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A stirring and powerful memoir from black cultural critic Rebecca Carroll recounting her painful struggle to overcome a completely white childhood in order to forge her identity as a black woman in America. Rebecca Carroll grew up the only black person in her rural New Hampshire town. Adopted at birth by artistic parents who believed in peace, love, and zero population grow A stirring and powerful memoir from black cultural critic Rebecca Carroll recounting her painful struggle to overcome a completely white childhood in order to forge her identity as a black woman in America. Rebecca Carroll grew up the only black person in her rural New Hampshire town. Adopted at birth by artistic parents who believed in peace, love, and zero population growth, her early childhood was loving and idyllic—and yet she couldn’t articulate the deep sense of isolation she increasingly felt as she grew older. Everything changed when she met her birth mother, a young white woman, who consistently undermined Carroll’s sense of her blackness and self-esteem. Carroll’s childhood became harrowing, and her memoir explores the tension between the aching desire for her birth mother’s acceptance, the loyalty she feels toward her adoptive parents, and the search for her racial identity. As an adult, Carroll forged a path from city to city, struggling along the way with difficult boyfriends, depression, eating disorders, and excessive drinking. Ultimately, through the support of her chosen black family, she was able to heal. Intimate and illuminating, Surviving the White Gaze is a timely examination of racism and racial identity in America today, and an extraordinarily moving portrait of resilience.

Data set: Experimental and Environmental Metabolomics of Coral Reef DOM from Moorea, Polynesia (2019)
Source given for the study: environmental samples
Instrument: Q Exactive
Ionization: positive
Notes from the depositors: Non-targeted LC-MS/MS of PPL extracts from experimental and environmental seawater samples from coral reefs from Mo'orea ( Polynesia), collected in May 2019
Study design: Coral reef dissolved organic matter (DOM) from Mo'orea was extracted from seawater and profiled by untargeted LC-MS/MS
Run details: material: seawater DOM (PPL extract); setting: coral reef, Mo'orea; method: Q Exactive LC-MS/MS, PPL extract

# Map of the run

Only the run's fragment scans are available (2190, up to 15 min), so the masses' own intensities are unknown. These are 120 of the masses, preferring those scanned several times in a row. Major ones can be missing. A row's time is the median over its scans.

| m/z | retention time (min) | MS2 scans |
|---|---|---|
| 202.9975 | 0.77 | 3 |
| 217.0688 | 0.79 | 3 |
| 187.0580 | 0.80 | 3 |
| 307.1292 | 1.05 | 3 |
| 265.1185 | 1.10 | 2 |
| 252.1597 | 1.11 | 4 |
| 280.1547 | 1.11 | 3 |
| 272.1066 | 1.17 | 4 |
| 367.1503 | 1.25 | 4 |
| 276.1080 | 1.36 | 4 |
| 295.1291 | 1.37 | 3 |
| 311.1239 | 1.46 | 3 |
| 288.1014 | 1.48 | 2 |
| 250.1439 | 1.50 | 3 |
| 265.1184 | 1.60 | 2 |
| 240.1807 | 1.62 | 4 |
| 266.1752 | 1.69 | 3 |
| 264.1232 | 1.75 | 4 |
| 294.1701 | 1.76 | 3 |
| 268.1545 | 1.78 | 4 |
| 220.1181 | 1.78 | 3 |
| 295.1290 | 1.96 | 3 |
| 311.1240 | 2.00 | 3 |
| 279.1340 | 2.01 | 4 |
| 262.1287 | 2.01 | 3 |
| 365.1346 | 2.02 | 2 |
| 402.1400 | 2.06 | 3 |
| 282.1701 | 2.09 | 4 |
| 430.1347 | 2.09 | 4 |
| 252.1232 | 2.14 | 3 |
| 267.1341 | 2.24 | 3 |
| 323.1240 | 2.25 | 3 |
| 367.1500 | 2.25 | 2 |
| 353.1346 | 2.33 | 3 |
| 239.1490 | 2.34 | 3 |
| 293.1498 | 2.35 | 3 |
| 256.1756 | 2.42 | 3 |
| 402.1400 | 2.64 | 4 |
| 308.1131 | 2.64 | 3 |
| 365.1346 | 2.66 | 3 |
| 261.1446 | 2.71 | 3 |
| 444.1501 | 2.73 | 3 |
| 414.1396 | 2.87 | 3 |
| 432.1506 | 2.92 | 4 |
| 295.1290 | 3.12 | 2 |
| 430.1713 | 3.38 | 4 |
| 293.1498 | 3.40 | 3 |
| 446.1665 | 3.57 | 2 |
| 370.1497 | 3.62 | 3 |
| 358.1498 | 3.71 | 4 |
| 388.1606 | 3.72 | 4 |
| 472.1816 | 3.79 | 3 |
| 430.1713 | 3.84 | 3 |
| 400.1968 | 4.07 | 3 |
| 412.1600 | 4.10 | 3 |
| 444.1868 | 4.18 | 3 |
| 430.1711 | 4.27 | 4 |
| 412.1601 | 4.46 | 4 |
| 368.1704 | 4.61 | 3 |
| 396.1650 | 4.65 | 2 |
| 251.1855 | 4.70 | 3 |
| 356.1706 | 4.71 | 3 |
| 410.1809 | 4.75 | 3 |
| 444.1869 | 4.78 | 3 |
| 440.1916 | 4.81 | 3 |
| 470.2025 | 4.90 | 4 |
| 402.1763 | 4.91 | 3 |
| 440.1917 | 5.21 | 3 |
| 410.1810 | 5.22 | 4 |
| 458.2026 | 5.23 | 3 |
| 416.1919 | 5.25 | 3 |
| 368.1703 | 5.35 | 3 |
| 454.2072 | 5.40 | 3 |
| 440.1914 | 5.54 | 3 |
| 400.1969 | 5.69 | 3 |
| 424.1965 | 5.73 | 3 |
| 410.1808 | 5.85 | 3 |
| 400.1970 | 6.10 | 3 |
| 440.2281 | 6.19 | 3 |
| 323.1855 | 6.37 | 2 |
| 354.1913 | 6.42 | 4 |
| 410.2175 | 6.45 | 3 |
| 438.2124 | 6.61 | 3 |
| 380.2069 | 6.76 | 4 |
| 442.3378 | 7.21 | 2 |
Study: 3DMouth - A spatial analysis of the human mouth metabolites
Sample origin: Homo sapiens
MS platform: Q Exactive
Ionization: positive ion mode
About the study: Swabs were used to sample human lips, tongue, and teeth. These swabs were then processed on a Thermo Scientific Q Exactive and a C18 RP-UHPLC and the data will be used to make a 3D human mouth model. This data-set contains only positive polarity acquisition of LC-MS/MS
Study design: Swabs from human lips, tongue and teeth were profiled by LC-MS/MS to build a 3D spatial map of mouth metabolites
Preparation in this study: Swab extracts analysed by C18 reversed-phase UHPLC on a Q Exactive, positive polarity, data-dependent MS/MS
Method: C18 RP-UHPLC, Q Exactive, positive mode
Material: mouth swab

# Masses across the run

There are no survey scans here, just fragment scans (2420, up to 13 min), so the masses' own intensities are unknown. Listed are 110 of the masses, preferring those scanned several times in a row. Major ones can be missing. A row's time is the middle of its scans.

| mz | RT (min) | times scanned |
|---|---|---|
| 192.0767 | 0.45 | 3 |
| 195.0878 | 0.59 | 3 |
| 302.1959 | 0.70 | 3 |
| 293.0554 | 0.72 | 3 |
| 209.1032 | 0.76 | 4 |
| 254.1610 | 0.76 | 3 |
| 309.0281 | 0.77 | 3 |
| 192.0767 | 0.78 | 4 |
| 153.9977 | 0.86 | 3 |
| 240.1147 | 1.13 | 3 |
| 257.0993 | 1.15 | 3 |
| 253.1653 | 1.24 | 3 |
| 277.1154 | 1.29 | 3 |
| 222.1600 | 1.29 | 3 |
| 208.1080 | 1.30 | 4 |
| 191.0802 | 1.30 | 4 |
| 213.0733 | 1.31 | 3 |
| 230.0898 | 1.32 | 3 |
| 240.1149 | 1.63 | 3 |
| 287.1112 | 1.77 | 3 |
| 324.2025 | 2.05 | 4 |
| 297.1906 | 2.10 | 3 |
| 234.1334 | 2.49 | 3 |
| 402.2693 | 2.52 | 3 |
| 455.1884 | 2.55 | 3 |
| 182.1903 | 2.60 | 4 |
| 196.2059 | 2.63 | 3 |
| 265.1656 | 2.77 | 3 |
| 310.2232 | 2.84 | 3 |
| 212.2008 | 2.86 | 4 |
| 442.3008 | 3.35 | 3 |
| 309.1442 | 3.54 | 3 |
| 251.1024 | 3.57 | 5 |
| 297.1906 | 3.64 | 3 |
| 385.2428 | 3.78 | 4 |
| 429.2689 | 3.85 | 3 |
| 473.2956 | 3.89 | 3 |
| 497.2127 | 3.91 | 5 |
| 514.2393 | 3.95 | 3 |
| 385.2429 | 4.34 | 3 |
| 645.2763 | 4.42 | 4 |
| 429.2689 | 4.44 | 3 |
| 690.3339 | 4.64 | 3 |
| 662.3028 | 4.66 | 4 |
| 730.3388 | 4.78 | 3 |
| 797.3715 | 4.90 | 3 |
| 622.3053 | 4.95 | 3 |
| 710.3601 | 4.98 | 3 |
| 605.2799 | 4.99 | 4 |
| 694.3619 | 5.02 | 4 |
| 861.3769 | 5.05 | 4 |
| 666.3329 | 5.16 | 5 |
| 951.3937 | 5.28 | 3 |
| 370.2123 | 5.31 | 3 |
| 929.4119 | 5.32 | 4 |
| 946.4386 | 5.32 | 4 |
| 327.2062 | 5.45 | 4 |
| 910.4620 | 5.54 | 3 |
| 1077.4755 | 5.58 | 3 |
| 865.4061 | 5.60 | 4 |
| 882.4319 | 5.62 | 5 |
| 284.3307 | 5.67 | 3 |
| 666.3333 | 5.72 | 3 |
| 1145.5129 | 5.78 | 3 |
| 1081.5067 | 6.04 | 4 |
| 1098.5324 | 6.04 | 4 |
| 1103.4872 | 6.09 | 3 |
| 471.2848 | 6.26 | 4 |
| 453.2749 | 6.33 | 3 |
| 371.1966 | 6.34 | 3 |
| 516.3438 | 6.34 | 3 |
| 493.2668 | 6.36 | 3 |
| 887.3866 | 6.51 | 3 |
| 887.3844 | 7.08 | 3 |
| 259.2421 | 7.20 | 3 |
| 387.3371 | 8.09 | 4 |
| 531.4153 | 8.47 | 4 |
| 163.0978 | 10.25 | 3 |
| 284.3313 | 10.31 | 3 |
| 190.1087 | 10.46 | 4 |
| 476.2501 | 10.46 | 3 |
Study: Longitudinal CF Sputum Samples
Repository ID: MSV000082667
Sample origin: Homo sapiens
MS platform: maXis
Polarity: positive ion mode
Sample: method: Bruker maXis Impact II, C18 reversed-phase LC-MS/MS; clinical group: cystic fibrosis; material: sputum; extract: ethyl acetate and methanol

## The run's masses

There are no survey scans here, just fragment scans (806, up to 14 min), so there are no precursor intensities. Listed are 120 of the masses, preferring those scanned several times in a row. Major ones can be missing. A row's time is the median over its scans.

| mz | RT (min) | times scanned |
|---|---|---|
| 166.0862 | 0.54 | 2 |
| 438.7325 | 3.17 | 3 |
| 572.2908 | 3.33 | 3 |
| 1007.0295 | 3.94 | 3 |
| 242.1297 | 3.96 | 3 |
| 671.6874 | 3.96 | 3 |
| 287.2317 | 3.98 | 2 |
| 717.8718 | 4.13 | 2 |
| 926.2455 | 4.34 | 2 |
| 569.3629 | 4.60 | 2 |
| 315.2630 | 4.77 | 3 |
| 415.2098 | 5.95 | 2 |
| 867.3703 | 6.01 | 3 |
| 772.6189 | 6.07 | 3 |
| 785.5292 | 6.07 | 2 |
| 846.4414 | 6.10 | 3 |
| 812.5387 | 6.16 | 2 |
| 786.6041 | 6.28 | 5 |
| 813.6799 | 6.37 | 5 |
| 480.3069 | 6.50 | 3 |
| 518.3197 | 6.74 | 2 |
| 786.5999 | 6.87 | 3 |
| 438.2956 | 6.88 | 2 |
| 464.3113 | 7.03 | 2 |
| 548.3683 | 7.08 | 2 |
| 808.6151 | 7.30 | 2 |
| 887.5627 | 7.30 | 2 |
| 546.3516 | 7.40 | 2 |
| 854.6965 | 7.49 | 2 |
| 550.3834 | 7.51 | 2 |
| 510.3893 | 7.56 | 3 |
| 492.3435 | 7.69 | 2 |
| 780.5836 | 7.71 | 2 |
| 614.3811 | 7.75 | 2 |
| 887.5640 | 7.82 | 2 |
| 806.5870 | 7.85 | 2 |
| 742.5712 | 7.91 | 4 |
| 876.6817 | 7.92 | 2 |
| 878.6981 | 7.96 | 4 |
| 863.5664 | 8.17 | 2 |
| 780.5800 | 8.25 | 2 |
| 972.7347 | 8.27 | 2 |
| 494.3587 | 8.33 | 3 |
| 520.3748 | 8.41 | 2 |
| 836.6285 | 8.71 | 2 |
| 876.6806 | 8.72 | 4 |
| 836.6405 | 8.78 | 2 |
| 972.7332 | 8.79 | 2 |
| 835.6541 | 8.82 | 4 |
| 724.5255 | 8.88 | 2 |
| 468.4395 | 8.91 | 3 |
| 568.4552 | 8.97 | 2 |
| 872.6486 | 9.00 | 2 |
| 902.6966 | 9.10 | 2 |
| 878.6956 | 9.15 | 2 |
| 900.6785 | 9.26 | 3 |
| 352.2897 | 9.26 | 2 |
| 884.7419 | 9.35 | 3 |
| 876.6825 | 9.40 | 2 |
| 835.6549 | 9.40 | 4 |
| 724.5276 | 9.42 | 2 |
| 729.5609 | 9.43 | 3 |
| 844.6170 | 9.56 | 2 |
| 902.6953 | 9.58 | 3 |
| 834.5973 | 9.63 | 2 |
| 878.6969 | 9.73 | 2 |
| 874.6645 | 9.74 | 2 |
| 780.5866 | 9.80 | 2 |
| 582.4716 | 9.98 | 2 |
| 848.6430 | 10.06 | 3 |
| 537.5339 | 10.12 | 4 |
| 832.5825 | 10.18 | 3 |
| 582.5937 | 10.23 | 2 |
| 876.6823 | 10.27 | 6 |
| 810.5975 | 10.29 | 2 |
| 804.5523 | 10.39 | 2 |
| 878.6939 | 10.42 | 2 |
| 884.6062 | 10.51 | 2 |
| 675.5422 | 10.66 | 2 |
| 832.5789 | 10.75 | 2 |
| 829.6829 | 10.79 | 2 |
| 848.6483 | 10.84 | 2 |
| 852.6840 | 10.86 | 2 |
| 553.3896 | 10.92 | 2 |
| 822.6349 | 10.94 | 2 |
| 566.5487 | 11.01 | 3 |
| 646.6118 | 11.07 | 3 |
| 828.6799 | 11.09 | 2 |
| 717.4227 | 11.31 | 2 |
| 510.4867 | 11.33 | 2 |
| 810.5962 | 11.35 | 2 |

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A stirring and powerful memoir from black cultural critic Rebecca Carroll recounting her painful struggle to overcome a completely white childhood in order to forge her identity as a black woman in America. Rebecca Carroll grew up the only black person in her rural New Hampshire town. Adopted at birth by artistic parents who believed in peace, love, and zero population grow A stirring and powerful memoir from black cultural critic Rebecca Carroll recounting her painful struggle to overcome a completely white childhood in order to forge her identity as a black woman in America. Rebecca Carroll grew up the only black person in her rural New Hampshire town. Adopted at birth by artistic parents who believed in peace, love, and zero population growth, her early childhood was loving and idyllic—and yet she couldn’t articulate the deep sense of isolation she increasingly felt as she grew older. Everything changed when she met her birth mother, a young white woman, who consistently undermined Carroll’s sense of her blackness and self-esteem. Carroll’s childhood became harrowing, and her memoir explores the tension between the aching desire for her birth mother’s acceptance, the loyalty she feels toward her adoptive parents, and the search for her racial identity. As an adult, Carroll forged a path from city to city, struggling along the way with difficult boyfriends, depression, eating disorders, and excessive drinking. Ultimately, through the support of her chosen black family, she was able to heal. Intimate and illuminating, Surviving the White Gaze is a timely examination of racism and racial identity in America today, and an extraordinarily moving portrait of resilience.